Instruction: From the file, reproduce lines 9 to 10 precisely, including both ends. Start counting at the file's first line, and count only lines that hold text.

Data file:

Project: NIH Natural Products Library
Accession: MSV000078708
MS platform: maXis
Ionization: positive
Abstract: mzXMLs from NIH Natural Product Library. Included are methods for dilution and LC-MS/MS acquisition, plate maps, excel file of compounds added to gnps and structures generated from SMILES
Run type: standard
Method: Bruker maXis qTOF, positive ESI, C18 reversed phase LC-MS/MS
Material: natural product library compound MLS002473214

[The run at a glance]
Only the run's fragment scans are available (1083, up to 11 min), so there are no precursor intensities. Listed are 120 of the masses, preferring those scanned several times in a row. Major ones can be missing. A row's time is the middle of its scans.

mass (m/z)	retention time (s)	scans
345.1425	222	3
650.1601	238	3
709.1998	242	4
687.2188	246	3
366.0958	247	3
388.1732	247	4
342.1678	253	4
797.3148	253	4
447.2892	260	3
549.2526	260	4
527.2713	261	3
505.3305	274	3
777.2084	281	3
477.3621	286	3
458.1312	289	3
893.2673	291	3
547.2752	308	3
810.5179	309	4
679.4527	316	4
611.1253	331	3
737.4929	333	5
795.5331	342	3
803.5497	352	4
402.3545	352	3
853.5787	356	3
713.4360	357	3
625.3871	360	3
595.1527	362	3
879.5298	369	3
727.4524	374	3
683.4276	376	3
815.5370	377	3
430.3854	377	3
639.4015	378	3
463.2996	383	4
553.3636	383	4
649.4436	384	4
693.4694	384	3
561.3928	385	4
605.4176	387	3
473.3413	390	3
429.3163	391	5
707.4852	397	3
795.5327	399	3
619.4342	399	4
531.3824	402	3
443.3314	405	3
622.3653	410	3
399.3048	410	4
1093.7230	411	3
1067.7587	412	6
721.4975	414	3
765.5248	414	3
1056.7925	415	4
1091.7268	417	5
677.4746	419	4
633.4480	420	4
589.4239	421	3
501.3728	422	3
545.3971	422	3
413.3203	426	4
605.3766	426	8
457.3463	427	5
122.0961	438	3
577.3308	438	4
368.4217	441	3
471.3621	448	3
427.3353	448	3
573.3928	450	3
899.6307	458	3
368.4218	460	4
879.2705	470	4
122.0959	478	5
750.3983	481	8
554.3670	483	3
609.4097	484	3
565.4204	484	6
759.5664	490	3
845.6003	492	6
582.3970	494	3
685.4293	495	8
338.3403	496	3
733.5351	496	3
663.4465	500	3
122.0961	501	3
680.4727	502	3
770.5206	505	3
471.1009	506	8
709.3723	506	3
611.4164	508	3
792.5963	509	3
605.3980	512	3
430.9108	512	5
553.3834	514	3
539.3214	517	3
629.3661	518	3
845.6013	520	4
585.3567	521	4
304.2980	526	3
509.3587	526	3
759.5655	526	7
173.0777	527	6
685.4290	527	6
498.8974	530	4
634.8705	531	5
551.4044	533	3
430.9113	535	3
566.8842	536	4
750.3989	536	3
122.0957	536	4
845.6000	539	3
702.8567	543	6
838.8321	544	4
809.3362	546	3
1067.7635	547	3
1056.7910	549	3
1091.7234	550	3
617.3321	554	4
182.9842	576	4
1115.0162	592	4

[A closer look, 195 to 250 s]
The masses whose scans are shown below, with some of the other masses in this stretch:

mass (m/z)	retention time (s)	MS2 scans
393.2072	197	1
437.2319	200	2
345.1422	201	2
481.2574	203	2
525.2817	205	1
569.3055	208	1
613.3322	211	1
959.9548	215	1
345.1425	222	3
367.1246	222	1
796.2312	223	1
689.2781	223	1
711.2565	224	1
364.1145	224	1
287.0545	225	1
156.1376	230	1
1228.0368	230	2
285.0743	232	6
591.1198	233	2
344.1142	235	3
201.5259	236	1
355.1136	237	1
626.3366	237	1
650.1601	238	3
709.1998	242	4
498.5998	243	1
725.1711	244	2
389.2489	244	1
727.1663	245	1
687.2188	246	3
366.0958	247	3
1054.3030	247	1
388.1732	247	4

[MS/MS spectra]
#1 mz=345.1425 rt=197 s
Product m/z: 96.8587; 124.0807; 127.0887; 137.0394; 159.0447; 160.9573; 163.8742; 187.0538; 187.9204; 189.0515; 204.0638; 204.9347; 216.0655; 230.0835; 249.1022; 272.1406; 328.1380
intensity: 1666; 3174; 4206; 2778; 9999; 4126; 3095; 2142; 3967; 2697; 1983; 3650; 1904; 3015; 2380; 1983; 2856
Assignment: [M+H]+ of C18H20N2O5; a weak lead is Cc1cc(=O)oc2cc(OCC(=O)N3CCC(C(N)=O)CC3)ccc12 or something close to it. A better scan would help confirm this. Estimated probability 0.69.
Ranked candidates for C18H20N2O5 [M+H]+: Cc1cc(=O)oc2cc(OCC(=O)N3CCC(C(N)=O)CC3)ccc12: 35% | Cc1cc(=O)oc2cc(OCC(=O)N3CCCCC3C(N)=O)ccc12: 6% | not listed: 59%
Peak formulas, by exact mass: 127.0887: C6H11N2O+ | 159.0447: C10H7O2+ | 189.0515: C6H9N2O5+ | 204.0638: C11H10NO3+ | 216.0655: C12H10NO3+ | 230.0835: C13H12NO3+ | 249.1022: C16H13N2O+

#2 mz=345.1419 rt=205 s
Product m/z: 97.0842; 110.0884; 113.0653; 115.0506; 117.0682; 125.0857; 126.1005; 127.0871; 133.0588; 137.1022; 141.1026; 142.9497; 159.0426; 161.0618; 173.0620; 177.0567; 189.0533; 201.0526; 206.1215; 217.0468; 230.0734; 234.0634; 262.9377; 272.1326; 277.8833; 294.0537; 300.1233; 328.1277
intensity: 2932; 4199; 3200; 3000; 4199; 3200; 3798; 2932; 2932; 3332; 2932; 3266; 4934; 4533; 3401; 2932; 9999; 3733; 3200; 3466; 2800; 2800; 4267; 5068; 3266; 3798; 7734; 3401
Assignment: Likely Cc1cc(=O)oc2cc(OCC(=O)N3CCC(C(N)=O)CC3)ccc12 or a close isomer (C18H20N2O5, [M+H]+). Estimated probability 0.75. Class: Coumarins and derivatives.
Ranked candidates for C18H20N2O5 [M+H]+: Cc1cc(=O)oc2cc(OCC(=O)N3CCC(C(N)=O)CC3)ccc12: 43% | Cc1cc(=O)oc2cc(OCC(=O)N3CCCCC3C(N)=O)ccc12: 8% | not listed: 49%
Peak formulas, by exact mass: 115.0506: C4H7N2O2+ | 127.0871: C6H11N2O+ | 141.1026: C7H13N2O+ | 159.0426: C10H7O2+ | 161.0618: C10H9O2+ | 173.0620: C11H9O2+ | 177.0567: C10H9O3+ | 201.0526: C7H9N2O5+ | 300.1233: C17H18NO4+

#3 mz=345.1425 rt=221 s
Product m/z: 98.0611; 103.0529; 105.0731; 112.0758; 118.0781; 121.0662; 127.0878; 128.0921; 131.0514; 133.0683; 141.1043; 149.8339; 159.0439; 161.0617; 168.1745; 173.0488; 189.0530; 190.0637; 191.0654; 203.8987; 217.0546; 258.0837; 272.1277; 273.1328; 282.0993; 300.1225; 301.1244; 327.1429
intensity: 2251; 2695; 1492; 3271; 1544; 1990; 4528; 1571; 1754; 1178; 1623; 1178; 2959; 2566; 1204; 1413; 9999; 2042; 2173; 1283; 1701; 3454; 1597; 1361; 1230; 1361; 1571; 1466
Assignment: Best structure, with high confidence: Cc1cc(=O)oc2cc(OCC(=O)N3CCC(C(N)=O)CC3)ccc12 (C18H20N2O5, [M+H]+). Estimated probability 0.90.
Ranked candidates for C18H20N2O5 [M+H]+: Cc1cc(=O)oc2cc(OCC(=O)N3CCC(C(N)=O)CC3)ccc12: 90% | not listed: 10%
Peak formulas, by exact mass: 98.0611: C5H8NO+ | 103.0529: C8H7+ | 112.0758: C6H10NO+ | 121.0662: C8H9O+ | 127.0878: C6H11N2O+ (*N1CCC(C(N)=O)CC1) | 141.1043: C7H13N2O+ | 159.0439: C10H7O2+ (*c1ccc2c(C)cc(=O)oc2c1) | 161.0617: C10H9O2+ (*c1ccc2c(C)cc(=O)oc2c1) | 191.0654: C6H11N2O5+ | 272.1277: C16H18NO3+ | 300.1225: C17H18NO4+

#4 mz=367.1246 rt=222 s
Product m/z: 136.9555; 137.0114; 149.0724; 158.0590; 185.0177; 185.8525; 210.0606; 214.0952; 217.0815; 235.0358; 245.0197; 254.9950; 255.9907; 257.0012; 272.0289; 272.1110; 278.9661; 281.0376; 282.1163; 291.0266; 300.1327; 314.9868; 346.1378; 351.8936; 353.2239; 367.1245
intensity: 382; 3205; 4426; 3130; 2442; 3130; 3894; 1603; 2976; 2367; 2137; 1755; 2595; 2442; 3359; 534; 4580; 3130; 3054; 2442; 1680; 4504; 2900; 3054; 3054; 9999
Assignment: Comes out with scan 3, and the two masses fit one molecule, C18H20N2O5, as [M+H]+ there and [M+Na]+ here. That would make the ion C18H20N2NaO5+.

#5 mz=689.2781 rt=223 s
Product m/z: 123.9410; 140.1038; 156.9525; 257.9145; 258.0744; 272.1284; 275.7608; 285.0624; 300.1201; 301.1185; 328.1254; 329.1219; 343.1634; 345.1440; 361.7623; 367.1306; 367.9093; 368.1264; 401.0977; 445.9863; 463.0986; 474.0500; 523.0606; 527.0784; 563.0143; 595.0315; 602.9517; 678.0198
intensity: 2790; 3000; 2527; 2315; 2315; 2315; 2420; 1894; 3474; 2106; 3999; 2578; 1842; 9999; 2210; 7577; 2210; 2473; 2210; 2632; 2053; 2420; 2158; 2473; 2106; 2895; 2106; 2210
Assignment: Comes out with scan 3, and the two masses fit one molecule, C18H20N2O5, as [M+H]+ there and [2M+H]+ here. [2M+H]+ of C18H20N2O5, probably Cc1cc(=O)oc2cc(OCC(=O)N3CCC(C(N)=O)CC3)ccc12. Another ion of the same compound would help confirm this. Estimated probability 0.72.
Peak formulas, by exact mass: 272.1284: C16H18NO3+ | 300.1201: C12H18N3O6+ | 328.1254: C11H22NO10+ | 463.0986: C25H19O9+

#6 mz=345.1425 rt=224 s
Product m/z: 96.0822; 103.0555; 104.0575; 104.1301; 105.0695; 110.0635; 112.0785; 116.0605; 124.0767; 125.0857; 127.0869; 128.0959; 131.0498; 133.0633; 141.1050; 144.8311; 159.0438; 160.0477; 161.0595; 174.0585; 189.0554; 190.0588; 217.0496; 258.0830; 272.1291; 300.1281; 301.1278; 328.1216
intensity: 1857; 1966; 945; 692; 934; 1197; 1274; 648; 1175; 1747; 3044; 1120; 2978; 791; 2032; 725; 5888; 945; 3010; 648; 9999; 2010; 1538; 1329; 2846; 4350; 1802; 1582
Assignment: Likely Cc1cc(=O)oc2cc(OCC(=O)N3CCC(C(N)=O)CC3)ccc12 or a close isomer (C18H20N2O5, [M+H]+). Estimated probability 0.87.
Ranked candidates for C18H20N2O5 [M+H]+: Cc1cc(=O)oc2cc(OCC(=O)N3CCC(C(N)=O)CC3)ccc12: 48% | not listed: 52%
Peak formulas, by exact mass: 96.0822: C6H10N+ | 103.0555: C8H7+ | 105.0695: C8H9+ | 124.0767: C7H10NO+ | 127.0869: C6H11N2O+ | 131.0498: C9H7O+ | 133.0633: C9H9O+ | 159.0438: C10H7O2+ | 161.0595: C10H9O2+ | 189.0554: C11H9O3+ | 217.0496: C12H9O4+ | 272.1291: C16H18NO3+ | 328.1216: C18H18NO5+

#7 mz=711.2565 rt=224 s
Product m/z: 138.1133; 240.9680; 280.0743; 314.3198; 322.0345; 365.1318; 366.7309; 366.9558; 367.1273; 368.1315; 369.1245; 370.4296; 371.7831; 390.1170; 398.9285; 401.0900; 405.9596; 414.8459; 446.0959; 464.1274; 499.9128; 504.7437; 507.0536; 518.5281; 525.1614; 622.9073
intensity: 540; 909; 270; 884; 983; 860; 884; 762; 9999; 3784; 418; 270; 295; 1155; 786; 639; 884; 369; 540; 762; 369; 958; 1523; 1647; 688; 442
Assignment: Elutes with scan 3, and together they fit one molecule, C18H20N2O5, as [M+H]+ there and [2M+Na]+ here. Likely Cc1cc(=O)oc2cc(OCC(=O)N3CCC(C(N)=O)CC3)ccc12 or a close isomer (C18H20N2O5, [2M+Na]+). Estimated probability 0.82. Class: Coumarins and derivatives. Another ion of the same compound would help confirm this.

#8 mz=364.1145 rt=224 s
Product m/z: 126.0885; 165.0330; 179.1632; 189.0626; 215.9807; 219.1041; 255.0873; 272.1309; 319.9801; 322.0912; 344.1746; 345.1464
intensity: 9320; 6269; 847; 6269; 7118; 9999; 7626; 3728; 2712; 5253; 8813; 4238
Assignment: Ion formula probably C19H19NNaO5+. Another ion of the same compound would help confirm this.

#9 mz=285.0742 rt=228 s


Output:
[The run at a glance]
Only the run's fragment scans are available (1083, up to 11 min), so there are no precursor intensities. Listed are 120 of the masses, preferring those scanned several times in a row. Major ones can be missing. A row's time is the middle of its scans.